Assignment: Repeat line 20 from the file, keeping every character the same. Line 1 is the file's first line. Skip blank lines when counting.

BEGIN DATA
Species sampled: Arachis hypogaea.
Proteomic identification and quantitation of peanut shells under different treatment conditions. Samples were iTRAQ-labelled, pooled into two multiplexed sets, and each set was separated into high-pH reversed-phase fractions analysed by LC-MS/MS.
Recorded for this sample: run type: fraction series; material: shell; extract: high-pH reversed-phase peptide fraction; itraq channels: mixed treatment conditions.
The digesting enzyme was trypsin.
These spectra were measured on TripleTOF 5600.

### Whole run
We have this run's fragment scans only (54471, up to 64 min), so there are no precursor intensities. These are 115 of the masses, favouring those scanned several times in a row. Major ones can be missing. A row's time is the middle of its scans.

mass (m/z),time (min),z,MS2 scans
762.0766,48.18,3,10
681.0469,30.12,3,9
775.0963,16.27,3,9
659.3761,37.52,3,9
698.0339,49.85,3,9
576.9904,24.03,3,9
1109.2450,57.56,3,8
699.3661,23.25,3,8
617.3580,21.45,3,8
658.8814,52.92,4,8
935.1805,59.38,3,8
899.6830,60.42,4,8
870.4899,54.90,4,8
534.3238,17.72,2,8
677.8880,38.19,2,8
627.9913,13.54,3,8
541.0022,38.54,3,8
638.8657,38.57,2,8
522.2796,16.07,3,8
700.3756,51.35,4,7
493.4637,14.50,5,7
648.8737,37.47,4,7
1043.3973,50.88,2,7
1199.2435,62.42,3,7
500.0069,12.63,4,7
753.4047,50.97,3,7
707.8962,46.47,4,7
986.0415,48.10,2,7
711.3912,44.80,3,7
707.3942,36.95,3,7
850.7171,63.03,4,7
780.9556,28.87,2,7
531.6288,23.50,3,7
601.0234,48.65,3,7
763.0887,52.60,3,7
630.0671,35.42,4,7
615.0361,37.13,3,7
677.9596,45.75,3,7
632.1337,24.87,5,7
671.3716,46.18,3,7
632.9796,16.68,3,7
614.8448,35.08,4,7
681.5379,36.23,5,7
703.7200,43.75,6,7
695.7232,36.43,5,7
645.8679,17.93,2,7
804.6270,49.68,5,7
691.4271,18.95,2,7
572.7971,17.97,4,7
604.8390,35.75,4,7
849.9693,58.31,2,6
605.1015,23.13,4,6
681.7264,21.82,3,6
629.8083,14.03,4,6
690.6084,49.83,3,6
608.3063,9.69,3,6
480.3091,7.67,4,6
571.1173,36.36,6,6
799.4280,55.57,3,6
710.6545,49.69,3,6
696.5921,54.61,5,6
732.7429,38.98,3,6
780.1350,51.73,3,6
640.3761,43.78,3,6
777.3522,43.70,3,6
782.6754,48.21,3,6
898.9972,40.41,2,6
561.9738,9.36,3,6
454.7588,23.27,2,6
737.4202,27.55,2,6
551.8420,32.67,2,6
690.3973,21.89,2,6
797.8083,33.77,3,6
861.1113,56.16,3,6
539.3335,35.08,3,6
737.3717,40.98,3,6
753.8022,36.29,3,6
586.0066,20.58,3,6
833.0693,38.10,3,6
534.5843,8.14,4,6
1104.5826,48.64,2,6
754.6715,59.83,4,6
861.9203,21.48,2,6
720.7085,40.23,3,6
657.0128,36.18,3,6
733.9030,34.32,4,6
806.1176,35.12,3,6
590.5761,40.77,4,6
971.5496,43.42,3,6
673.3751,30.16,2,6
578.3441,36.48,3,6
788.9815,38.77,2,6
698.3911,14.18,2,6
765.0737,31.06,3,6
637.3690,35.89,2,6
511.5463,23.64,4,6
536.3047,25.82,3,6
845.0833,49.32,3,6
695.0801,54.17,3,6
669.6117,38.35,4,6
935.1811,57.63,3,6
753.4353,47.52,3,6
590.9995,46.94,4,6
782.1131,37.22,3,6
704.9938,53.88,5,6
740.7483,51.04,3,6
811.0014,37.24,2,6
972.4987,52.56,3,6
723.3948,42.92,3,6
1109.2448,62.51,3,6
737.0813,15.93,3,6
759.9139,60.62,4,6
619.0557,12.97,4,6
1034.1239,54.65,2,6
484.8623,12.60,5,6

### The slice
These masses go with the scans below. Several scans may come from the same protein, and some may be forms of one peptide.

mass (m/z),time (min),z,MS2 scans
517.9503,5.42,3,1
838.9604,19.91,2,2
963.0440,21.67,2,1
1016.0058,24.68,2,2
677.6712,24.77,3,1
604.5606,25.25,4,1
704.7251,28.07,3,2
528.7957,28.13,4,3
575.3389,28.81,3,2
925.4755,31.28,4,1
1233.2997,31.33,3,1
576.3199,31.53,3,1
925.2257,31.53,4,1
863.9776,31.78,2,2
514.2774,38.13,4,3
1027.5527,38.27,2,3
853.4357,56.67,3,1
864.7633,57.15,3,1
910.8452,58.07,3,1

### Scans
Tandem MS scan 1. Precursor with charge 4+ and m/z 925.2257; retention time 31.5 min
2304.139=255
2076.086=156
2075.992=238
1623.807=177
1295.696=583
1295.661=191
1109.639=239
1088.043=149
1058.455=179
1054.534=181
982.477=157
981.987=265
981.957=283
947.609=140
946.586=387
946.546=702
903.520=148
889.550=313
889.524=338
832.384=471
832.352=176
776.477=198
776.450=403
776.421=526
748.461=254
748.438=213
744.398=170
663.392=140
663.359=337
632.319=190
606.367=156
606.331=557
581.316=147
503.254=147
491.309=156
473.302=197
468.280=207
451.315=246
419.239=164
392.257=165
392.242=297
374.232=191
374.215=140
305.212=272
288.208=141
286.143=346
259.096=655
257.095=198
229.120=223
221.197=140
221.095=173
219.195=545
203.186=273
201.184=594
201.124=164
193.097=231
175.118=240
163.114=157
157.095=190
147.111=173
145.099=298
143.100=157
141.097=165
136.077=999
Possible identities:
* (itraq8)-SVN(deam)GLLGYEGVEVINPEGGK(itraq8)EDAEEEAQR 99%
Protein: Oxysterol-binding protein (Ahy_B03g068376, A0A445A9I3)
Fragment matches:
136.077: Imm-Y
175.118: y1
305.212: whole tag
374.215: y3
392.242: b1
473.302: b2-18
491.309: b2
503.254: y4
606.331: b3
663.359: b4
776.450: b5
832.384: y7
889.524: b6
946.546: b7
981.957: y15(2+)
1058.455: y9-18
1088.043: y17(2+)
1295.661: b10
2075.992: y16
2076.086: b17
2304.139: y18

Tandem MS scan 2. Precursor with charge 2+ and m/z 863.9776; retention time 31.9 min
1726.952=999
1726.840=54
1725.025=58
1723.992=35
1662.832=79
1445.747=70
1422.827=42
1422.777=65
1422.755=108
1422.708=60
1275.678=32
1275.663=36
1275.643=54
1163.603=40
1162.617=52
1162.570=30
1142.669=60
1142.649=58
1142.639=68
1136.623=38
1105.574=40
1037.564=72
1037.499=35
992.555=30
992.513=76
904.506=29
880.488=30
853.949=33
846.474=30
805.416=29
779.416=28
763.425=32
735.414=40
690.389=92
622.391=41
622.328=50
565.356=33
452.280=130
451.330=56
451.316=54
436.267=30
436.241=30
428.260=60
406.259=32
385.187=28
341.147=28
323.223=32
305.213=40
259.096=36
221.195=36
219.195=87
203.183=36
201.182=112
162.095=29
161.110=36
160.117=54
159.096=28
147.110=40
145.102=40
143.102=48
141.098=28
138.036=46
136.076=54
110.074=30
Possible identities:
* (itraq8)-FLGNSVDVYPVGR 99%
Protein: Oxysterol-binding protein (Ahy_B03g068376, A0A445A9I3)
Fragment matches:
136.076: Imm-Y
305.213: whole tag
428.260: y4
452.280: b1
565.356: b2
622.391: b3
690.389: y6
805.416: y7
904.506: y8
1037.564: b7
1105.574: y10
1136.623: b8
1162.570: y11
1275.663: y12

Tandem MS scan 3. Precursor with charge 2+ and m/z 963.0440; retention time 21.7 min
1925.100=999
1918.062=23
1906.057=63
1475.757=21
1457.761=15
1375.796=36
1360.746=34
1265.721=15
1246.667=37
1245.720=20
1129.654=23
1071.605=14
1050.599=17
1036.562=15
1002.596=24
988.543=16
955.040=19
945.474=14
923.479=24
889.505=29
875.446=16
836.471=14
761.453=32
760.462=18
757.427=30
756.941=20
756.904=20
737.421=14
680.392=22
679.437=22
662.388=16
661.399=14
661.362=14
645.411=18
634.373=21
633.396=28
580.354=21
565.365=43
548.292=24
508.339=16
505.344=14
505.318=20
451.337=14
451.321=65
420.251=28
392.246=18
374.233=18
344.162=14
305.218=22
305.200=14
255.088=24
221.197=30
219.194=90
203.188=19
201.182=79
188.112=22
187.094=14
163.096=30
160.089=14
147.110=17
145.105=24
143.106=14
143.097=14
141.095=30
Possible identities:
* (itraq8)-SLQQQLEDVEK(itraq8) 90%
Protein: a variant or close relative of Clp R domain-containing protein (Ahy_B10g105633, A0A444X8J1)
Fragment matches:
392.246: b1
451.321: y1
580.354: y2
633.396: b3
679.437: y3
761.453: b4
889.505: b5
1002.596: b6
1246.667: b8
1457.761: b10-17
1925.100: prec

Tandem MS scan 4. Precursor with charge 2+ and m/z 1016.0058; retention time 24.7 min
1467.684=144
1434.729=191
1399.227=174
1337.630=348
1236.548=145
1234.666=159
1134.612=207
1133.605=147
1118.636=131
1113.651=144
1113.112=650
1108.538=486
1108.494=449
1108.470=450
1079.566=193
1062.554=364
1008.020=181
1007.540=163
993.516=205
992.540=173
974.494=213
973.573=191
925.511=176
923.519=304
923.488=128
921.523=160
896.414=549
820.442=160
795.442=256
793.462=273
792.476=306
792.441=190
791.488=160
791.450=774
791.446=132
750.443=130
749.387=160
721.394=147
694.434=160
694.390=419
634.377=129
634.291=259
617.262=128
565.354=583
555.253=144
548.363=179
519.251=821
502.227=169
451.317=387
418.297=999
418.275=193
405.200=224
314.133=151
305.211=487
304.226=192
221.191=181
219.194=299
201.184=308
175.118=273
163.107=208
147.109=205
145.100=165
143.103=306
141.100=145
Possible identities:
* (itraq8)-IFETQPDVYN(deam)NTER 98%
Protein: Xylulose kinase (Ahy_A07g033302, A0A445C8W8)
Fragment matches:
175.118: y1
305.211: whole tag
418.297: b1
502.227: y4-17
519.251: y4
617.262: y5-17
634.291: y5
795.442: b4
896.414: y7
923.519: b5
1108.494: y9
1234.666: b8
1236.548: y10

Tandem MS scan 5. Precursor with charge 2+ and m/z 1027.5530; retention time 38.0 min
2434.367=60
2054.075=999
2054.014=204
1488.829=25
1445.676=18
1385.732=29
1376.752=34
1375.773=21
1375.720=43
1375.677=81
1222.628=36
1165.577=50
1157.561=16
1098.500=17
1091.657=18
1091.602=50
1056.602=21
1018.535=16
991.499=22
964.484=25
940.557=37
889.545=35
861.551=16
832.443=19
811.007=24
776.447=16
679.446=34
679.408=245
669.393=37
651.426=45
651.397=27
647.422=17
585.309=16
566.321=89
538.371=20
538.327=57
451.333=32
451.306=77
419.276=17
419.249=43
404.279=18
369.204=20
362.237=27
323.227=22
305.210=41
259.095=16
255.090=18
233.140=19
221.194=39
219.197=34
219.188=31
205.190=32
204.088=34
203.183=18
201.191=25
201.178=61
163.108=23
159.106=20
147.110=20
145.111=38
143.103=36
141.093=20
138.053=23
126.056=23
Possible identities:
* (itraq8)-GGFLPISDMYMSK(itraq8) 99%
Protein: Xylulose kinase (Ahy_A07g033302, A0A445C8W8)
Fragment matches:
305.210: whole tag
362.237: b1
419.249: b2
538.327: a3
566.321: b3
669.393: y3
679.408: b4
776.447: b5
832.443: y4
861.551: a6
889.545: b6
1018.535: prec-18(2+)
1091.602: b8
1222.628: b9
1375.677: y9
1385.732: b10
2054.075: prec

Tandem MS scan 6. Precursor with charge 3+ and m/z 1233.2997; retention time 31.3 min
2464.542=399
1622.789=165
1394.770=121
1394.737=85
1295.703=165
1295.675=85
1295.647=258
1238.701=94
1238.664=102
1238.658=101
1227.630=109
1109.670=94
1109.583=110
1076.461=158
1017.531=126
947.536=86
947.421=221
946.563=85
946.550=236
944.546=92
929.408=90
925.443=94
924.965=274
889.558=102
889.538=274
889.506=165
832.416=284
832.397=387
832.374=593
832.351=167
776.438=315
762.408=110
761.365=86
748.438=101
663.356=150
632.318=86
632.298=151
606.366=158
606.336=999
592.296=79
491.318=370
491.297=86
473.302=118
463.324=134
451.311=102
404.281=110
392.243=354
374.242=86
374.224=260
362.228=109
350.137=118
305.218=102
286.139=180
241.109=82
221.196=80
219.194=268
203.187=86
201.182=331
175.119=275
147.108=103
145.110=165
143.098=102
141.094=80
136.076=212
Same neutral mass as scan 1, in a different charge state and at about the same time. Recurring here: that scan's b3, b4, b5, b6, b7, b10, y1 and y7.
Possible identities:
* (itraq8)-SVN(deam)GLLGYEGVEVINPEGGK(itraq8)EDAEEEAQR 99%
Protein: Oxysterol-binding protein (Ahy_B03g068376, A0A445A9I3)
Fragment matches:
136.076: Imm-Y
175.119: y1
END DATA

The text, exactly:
899.6830,60.42,4,8